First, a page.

Materials and Methods
The current technique used at the Ocean Hyperbaric Center, Inc., is SPECT (Single photon emission computerized tomography) scanning before, and after hyperbaric oxygenation intervention. More work is being done with the diffusion weighted MRI's. Visualization and documentation are essential. The tracers used are Technetium-99m HMPAO (Ceretec) or (Neurolite), which cross the blood brain barrier and have 80-percent first extraction fraction. This measures not only blood flow, but also metabolism. With a split dose imaging before and after a single session of hyperbaric oxygenation, the predictability of stroke outcome may be almost immediate. Final results with thrombolysis may require three months.
Case Reports with Pictures (see pdf doc for images)
The case report presented here in this article hopefully will be substantiated with a large series. This was a mid- seventy year old white male with a left mid cerebral thrombosis (progressive right side weakness, dizziness, confusion and swallowing difficulties). Within two hours of ictus, he had his first SPECT scan using a split regime. One hour of hyperbaric oxygenation 1.5 atmospheres absolute (ata) in a monoplace chamber was accomplished. The remaining dose of Technetium was administered and the scan was repeated within two hours. SPECT scans clearly showed deficit in the area of the left mid cerebral artery prior to the administration of hyperbaric oxygen. There is reduced flow in the left temporal lobe, basal ganglia and posterior occipital lobe on the right. The frontal lobes were poorly perfused, being worse on the left. Following the hyperbaric oxygenation treatment, there is marked improvement in perfusion and metabolism throughout the entire distribution of the mid cerebral artery. The patient was treated as an outpatient with two hyperbaric oxygen treatments per day with a total of 16 treatments. At this time he had only minimal neurological deficits. A repeat scan three months later snoweu a normal pattern. With all stroke patients, it is important to incorporate modalities of PT (physical therapy), OT (occupational therapy), speech therapy, nutritional counseling, and bio-feedback. SPECT scans: The pictures represent axial views before and after one hour of hyperbaric oxygenation. A description of the changes is in the above text. A clinical parallel was evident.
Because of certain rapid physiological effects of hyperbaric oxygenation, it may perhaps be a treatment of choice. 1) It reduces cerebral edema-focal and generalized. 2) It overcomes ischemia hypoxia, thus stopping or reducing the ischemic cascade. 3) It protects the integrity of the cell membrane and restores the integrity of the blood brain barrier. 4) It neutralizes toxic amines. 5) It neutralizes free radical. 6) It reduces the adhesiveness of the red cell and stickiness to the platelets to the endothelium. 7) It efficiently elevates the driving force for oxygen making increasing tissue space availability. 8) It reactivates dormant idling hypoxic neurons. 9) It reduces lactate peaks.
There is a strong suggestion in the literature that hyperbaric oxygenation may be an effective treatment for the acute ischemic thrombotic. Data from the original Neubauer and End paper are presented once again stressing the four-hour time window and suggesting that this may be a critical factor. Other publications are reviewed and the flaws are noted as to the ti me of intervention into the study, patient selection, protocols, etc. A brief review of the effects of hyperbaric oxygenation in acute stroke is noted. Finally, in order to ascertain the effectiveness of hyperbaric oxygenation in the acute stroke, Dr. James Toole, professor of Neurology at Bowman Gray University of Winston Salem, NC, convened several conferences with experts from around the world particularly relating to space and underwater medicine. A major meeting was held in Washington DC in 1988, at which time Drs. Virginia and George Howard, professors of bio- statistician at the University of Alabama, along with about 30 scientists and doctors, devised a protocol to attempt to ascertain the true effectiveness of hyperbaric oxygenation in early stroke. An abbreviated protocol is attached to this paper. Should these results be positive, formal grant applications will then be requested from NIH and MINDS. For information please see the last page of the protocol where the full instructions may be obtained.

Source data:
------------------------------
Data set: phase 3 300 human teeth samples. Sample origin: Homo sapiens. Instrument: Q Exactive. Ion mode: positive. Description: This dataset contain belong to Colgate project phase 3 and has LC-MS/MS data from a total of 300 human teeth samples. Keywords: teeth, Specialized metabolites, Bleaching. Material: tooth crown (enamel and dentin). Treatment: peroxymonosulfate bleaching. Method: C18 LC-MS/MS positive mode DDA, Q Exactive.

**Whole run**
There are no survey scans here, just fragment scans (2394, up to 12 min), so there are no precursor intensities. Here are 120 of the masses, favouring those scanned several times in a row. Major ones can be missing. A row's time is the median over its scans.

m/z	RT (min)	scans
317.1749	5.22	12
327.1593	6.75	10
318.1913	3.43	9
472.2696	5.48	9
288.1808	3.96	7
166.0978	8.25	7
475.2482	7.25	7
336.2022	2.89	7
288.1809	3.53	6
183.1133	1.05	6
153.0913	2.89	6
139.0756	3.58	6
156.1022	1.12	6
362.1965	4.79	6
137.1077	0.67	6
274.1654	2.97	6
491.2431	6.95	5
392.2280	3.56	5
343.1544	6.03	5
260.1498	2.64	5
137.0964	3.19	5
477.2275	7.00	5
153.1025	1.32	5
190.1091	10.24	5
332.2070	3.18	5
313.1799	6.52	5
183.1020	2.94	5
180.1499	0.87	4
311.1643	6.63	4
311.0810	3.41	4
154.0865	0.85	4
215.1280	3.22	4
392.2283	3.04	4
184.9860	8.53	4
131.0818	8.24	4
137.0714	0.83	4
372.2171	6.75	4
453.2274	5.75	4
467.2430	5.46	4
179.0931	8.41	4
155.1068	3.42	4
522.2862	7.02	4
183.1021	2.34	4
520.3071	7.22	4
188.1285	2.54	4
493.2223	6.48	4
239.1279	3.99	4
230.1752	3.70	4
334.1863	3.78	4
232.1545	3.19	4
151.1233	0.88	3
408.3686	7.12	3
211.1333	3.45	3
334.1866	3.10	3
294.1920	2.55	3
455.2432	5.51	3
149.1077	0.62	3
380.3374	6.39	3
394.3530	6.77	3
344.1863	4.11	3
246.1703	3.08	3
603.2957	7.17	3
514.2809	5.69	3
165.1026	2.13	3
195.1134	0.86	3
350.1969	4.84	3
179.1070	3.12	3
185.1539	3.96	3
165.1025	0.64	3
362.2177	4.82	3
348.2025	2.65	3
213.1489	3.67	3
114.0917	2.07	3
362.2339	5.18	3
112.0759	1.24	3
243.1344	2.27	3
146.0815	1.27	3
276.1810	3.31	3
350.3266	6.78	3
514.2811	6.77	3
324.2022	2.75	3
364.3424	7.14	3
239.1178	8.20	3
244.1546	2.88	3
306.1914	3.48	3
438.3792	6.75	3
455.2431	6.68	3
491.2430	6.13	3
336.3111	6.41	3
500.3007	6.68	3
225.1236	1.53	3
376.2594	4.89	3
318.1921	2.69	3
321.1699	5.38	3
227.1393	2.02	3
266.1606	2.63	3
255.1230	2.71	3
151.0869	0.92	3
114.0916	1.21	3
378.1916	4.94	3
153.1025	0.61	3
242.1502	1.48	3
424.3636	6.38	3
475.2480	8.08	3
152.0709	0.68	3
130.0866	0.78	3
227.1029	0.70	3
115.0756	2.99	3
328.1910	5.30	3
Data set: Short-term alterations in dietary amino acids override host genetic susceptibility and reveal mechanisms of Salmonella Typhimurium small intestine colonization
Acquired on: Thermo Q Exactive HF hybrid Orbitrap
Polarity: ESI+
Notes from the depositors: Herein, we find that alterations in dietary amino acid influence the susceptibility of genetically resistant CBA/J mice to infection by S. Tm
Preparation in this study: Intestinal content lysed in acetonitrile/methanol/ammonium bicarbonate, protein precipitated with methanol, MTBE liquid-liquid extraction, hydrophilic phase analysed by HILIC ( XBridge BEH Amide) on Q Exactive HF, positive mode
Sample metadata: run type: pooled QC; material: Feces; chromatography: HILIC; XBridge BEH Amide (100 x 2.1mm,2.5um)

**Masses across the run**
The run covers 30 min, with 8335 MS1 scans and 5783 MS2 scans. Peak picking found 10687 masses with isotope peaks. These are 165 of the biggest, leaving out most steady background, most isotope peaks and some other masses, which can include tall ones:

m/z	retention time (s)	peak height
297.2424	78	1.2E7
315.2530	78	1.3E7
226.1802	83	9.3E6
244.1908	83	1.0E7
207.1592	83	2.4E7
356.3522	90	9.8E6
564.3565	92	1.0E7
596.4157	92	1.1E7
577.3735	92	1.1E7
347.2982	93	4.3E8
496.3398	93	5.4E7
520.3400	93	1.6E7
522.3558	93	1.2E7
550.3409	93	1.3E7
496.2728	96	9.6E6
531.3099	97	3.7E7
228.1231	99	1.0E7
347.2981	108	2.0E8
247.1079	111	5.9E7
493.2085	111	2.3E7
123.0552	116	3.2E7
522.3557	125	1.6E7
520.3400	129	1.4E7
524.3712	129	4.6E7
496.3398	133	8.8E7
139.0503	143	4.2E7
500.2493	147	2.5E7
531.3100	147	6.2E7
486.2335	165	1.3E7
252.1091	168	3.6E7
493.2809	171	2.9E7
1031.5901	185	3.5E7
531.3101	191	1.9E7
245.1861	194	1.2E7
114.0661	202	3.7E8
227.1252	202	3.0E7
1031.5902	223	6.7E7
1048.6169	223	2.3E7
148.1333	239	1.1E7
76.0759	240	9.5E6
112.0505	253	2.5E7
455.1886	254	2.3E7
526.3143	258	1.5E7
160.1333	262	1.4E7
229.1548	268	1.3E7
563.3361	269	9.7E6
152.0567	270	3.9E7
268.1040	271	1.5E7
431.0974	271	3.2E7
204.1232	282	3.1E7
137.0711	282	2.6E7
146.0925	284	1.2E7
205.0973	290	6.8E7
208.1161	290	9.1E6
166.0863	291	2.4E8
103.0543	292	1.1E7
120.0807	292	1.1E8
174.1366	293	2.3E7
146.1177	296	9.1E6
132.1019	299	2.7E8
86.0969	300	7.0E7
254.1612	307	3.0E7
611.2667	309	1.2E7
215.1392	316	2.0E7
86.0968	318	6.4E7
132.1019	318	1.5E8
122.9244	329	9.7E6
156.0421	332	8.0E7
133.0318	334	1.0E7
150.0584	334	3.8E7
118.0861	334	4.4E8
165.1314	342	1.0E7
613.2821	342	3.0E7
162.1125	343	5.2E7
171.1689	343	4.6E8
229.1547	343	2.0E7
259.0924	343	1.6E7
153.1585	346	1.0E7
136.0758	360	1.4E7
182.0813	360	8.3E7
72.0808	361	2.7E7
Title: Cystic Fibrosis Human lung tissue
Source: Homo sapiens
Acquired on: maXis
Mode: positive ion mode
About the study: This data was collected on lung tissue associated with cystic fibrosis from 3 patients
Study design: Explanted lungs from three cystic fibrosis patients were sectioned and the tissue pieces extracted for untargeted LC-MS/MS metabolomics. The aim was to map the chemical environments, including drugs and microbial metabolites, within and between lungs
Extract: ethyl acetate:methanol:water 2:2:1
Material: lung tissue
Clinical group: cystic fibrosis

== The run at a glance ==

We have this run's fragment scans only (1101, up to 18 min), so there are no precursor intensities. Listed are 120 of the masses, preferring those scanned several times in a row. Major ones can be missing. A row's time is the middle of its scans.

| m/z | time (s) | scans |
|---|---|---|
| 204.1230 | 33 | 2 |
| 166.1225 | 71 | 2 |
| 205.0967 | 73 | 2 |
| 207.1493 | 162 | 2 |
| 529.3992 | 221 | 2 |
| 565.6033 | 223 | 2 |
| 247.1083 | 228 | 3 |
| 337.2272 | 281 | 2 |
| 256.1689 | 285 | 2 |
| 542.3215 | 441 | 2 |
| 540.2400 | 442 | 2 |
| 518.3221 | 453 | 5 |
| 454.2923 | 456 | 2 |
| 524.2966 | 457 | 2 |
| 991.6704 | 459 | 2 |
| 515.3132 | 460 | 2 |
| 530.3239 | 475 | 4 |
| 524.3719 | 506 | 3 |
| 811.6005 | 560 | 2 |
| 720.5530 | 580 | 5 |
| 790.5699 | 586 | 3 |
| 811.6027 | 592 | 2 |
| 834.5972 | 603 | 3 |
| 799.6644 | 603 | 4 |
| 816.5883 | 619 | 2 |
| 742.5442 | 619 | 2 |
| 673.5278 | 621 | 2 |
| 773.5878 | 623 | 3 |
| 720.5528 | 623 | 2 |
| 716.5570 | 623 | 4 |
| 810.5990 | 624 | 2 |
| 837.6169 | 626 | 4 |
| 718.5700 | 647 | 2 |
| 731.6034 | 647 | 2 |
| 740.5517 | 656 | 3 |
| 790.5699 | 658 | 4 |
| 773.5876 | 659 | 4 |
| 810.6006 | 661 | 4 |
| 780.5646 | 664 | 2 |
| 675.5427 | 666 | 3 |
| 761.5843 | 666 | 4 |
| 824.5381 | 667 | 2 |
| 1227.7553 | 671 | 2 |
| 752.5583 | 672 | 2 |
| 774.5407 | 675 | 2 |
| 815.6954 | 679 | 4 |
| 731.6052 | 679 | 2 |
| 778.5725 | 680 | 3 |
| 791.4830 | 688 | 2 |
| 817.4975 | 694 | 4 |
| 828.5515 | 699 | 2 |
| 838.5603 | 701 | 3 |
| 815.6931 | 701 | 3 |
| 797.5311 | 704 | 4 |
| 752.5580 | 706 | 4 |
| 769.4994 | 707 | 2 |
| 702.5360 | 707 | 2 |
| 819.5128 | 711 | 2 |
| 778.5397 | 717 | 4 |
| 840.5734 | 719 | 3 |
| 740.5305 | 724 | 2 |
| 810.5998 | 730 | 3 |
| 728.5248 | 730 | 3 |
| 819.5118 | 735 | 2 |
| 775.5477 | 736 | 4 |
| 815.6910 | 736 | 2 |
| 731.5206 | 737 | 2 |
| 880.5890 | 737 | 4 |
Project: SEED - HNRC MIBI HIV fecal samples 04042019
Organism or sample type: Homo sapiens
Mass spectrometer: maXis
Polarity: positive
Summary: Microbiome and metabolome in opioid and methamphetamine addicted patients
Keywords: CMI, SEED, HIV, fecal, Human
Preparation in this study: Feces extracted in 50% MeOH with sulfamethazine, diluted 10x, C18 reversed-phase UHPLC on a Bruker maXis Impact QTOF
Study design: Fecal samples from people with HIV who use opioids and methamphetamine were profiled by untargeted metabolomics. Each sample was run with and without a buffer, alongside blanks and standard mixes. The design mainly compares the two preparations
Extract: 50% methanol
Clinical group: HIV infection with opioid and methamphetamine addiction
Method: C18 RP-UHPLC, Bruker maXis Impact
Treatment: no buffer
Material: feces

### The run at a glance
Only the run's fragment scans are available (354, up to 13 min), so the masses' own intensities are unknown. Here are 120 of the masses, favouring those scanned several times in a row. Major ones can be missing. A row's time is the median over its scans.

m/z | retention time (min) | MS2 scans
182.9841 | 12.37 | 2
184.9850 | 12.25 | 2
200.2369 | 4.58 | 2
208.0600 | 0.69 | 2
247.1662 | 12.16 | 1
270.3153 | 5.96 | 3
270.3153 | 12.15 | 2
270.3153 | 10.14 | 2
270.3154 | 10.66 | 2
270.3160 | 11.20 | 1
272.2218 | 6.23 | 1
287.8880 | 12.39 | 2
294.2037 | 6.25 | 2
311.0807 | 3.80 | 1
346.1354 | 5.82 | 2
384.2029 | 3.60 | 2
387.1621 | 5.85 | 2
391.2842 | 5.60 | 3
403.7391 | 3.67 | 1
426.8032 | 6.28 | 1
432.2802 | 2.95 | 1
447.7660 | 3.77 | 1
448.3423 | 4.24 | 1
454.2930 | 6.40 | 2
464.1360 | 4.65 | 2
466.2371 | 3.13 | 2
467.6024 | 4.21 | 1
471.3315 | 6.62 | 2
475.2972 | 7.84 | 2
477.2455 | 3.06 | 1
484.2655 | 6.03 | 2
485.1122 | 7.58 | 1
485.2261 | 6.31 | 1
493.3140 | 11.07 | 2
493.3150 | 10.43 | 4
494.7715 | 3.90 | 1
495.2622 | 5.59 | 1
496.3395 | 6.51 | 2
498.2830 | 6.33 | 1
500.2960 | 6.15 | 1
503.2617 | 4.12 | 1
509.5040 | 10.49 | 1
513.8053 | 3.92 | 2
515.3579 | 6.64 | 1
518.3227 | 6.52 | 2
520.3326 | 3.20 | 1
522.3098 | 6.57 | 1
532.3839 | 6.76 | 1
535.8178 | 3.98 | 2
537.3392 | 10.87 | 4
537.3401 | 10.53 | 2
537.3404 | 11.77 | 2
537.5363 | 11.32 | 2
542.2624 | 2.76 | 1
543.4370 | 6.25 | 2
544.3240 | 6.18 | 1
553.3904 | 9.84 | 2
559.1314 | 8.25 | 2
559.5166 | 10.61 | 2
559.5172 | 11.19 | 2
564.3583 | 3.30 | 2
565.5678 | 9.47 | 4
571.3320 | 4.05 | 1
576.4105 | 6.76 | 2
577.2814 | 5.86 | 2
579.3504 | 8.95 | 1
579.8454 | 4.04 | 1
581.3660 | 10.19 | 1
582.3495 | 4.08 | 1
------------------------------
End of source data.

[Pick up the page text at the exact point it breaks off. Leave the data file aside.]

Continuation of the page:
PROTOCOL FOR STUDY
1. To evaluate if hyperbaric treatment has a neuroprotective effect with a potential reduction in morbidity measured by sequential SPECT imaging. This effect will be evaluated after a single hyperbaric treatment, after a comprehensive 5-day/12- treatment protocol, and after a 3-month follow-up period. In addition, differences between groups in the volume of infarcted tissue at 3-months by CT scan will be assessed.
2. To assess if there is a decreasing efficacy of hyperbaric treatment to spare brain tissue with increasing time after onset of stroke symptoms.
3. To assess if the use of tPA is associated with a differential efficacy of hyperbaric treatment to spare brain tissue.
4. To gather initial data on the impact of hyperbaric therapy on clinical outcome, survival (composite functioning scales (SSS, Barthel, Rankin), and development of subsequent stroke.
5. To assess logistic challenges and patient acceptability of hyperbaric treatment.
Eligibility: Inclusion: incident (first) ischemic stroke patients with a baseline NIH stroke scale of at least 13.
1) patients unable to be treated with hyperbaric oxygen therapy in less than 24 hours.
2) age less than 45.